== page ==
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In very much the same way, in many applied scenarios, while we may care medically, what matters is that final output, that final piece, but it is hard to track back without doing assessments and careful countermeasures.

DOUGLAS WILMORE: I have sort of a broad generic question for the group of people who talked about behavioral things. It would seem to me that it would be worthwhile trying to think about how you could build a monitoring system into the actual task that the person was doing. I think Mary tipped me to this idea. If you had a computer operator, you could build the ability to shift or to spell wrong or even time variables into that particular task. And Harris, if you are looking at these guys shoving shells into that big gun that you had, it would seem to me that you could time throughout the day the speed with which they were loading the big gun or something like that.

I was wondering if that is not the evolution of all of this, that instead of asking people to stop what they are doing and do their cognitive function testing, to somehow build a monitoring system into their specific task. It may even get to the place where that foot device that looked at how many steps people take could even be programmed to do that, because you slow down and you get sore feet, and all that sort of thing.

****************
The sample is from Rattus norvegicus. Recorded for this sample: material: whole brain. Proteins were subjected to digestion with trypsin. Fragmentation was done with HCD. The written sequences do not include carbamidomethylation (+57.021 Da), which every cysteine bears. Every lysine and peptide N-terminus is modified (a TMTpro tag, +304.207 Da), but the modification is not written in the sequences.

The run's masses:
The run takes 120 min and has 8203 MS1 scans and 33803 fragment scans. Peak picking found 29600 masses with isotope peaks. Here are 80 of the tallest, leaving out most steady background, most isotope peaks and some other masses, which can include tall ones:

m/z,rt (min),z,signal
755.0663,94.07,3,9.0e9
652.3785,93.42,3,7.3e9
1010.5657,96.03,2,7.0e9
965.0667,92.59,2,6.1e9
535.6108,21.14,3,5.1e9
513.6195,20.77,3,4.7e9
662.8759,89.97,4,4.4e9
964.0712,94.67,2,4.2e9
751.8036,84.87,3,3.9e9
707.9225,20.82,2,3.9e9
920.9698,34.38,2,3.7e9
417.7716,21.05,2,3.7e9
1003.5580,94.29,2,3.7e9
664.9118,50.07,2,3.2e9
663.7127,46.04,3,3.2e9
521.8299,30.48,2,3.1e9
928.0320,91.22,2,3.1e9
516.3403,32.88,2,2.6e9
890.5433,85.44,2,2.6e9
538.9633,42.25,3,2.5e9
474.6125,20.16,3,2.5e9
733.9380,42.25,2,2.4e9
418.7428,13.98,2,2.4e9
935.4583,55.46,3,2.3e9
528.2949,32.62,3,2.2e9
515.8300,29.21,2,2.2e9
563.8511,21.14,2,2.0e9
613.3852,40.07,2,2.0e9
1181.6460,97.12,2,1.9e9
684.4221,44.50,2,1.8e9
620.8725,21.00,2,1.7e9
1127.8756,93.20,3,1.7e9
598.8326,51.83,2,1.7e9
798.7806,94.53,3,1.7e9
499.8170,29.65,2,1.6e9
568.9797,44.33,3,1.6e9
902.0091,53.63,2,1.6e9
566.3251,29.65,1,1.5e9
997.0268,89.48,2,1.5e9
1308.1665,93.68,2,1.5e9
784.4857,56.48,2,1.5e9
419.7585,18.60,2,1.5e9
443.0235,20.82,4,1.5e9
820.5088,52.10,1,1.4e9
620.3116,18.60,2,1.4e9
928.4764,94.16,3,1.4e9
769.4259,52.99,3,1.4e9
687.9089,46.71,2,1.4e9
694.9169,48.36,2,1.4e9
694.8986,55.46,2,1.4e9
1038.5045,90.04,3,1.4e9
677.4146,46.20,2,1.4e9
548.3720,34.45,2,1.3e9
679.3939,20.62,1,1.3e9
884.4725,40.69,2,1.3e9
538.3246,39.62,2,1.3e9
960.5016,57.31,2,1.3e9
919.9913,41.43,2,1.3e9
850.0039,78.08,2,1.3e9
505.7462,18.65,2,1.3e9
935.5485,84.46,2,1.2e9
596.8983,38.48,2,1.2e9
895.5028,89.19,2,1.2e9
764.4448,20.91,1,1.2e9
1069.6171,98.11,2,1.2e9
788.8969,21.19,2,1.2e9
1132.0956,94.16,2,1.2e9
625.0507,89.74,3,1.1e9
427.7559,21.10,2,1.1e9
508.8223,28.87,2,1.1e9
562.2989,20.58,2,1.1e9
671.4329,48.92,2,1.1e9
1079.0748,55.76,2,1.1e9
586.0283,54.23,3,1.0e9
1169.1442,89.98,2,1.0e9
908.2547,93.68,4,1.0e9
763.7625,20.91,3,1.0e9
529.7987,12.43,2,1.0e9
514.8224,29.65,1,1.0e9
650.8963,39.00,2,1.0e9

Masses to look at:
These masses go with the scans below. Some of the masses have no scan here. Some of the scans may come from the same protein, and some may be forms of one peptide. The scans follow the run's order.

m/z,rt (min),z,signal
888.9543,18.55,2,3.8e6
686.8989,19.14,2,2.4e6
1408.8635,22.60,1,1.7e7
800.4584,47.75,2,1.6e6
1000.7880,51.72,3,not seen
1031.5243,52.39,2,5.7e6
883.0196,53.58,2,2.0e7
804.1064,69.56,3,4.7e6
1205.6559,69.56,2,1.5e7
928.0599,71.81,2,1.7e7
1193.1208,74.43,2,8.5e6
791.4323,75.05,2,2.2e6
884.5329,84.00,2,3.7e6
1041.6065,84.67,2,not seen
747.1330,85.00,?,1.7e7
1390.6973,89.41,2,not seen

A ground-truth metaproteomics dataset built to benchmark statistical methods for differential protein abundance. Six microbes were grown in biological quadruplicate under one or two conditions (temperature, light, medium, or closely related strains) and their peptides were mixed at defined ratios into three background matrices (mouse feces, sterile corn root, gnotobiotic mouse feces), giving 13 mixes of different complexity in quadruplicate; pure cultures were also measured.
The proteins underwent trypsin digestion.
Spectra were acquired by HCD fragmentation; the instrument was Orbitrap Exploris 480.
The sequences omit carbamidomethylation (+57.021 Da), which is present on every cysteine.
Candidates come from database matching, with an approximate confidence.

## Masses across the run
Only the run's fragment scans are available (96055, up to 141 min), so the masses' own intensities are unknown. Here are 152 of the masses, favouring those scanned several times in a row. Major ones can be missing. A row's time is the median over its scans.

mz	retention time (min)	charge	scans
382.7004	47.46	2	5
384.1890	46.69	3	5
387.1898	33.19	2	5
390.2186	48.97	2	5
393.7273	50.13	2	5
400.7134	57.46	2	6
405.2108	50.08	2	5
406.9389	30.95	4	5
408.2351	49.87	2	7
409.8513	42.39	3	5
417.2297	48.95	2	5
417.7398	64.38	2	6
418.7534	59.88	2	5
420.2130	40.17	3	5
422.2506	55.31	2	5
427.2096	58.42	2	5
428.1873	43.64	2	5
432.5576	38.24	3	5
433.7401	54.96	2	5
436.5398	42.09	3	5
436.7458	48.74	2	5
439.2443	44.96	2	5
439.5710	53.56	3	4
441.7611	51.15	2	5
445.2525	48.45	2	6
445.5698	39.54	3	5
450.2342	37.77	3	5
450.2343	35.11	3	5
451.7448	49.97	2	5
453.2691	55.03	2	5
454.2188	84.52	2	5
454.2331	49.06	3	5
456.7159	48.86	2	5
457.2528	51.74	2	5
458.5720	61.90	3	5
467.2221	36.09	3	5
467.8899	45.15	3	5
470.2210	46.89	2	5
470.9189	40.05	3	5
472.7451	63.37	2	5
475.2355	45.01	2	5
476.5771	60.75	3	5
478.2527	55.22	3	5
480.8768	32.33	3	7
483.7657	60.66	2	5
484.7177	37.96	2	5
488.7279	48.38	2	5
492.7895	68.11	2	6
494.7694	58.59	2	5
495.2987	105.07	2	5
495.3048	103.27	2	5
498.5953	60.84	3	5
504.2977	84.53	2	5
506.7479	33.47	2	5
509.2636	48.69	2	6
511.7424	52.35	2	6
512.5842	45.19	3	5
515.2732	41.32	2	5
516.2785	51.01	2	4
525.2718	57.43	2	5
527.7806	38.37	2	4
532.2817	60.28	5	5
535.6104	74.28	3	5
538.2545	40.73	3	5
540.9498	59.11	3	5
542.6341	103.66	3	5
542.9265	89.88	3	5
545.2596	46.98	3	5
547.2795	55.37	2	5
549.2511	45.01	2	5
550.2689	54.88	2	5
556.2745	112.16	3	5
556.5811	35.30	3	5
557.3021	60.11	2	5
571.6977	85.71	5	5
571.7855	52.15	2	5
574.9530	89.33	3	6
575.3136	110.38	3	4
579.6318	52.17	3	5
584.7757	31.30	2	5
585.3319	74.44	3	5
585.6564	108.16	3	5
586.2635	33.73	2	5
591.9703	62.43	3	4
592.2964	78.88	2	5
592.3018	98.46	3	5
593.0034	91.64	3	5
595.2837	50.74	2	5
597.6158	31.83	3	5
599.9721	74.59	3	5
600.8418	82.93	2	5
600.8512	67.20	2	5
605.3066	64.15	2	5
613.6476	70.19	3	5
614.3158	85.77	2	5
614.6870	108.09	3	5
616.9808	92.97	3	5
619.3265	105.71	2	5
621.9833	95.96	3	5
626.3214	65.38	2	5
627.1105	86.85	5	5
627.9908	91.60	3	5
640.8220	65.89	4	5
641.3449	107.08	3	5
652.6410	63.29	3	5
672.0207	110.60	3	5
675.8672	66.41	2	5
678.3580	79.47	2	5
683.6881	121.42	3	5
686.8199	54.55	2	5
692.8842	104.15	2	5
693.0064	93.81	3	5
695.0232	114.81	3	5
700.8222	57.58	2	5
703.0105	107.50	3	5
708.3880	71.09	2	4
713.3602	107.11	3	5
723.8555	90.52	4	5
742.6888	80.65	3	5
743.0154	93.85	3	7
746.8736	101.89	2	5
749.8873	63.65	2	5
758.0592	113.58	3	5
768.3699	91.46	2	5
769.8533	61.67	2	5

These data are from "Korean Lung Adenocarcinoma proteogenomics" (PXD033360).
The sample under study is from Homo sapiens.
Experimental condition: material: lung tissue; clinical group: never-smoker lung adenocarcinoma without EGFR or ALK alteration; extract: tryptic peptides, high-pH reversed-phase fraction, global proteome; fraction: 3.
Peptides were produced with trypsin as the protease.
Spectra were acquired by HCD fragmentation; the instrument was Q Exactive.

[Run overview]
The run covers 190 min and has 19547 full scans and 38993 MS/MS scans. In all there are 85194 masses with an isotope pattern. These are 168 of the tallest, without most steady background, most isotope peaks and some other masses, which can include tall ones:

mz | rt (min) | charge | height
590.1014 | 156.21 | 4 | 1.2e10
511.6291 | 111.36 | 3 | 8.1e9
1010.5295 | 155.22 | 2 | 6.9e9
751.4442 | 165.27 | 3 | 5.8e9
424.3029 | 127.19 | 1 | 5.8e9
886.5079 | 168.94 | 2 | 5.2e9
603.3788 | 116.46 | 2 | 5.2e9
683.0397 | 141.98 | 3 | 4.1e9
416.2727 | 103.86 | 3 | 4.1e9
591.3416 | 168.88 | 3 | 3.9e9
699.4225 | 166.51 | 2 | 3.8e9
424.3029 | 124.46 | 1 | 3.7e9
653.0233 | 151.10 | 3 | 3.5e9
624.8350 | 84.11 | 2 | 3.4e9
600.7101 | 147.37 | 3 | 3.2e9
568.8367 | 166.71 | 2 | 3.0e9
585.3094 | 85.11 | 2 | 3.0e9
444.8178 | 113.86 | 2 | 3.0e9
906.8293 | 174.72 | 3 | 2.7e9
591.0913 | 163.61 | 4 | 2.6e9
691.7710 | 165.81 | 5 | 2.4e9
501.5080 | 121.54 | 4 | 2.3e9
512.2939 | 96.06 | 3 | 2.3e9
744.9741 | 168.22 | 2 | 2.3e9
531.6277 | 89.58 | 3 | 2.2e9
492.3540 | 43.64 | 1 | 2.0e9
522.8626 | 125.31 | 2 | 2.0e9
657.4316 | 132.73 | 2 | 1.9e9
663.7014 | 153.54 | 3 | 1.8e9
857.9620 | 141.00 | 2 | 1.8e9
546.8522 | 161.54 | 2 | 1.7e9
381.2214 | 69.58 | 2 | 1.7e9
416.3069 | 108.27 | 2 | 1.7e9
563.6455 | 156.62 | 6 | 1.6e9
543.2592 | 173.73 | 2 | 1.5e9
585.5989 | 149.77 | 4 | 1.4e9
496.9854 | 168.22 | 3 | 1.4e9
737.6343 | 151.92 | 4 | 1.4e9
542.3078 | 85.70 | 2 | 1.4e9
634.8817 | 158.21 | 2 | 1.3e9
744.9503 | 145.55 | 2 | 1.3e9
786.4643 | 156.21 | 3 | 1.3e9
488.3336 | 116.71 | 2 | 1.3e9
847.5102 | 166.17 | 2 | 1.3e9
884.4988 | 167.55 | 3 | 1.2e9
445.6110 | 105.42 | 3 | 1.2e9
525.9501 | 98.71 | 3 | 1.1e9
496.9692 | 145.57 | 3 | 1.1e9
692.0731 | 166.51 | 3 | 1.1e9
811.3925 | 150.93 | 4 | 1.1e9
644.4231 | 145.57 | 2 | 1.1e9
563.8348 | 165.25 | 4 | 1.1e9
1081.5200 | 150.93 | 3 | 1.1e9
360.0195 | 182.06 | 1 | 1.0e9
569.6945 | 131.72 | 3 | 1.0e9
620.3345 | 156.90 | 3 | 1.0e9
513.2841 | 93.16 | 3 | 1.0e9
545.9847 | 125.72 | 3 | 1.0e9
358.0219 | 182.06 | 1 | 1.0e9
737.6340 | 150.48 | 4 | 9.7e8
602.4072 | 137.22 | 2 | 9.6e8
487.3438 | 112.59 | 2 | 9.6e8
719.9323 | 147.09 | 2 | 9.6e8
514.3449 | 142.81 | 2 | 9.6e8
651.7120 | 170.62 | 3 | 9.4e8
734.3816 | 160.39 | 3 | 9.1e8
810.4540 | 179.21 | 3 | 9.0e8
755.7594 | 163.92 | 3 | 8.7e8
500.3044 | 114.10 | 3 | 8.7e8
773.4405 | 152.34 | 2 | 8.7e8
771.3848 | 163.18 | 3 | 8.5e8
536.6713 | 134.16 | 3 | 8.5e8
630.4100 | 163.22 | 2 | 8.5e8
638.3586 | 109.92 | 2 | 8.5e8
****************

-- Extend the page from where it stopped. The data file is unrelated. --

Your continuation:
HARRIS LIEBERMAN: Some of those things have actually been implemented, in part. Certain occupations that require the use of a computer to do a job are monitored by the supervisor or a higher level to measure individuals' efficiency on a day-to-day basis, and they are given feedback or they can even be fired if their performance does not meet the specs. What they will do is they will look at the average specs of a telephone operator because that is all automated right now, and if somebody is falling off the bottom of the distribution, that person is in significant trouble. There are some ethical questions there, certainly, but that can be done legally right now.

In terms of actually what you are asking, what is their final output, are they firing more shells? It turns out that in that particular example it is extremely difficult to get enough information to relate it back to any measure of performance, because there is so much variability in the individual unit. Some batteries are just better than other batteries, so when you try to get the individual performance data, it all gets confounded with whatever treatment you have got out there. Now, in a situation where, say, there were environmental variations over the course of a long period of time, it might be possible to relate that to some kinds of performance in a correlative kind of way and that would be valuable. That is a good idea.

MARY MAYS: Another really good example that is relatively easy to track is the motion of your eyes, where they are going and what they are looking at and so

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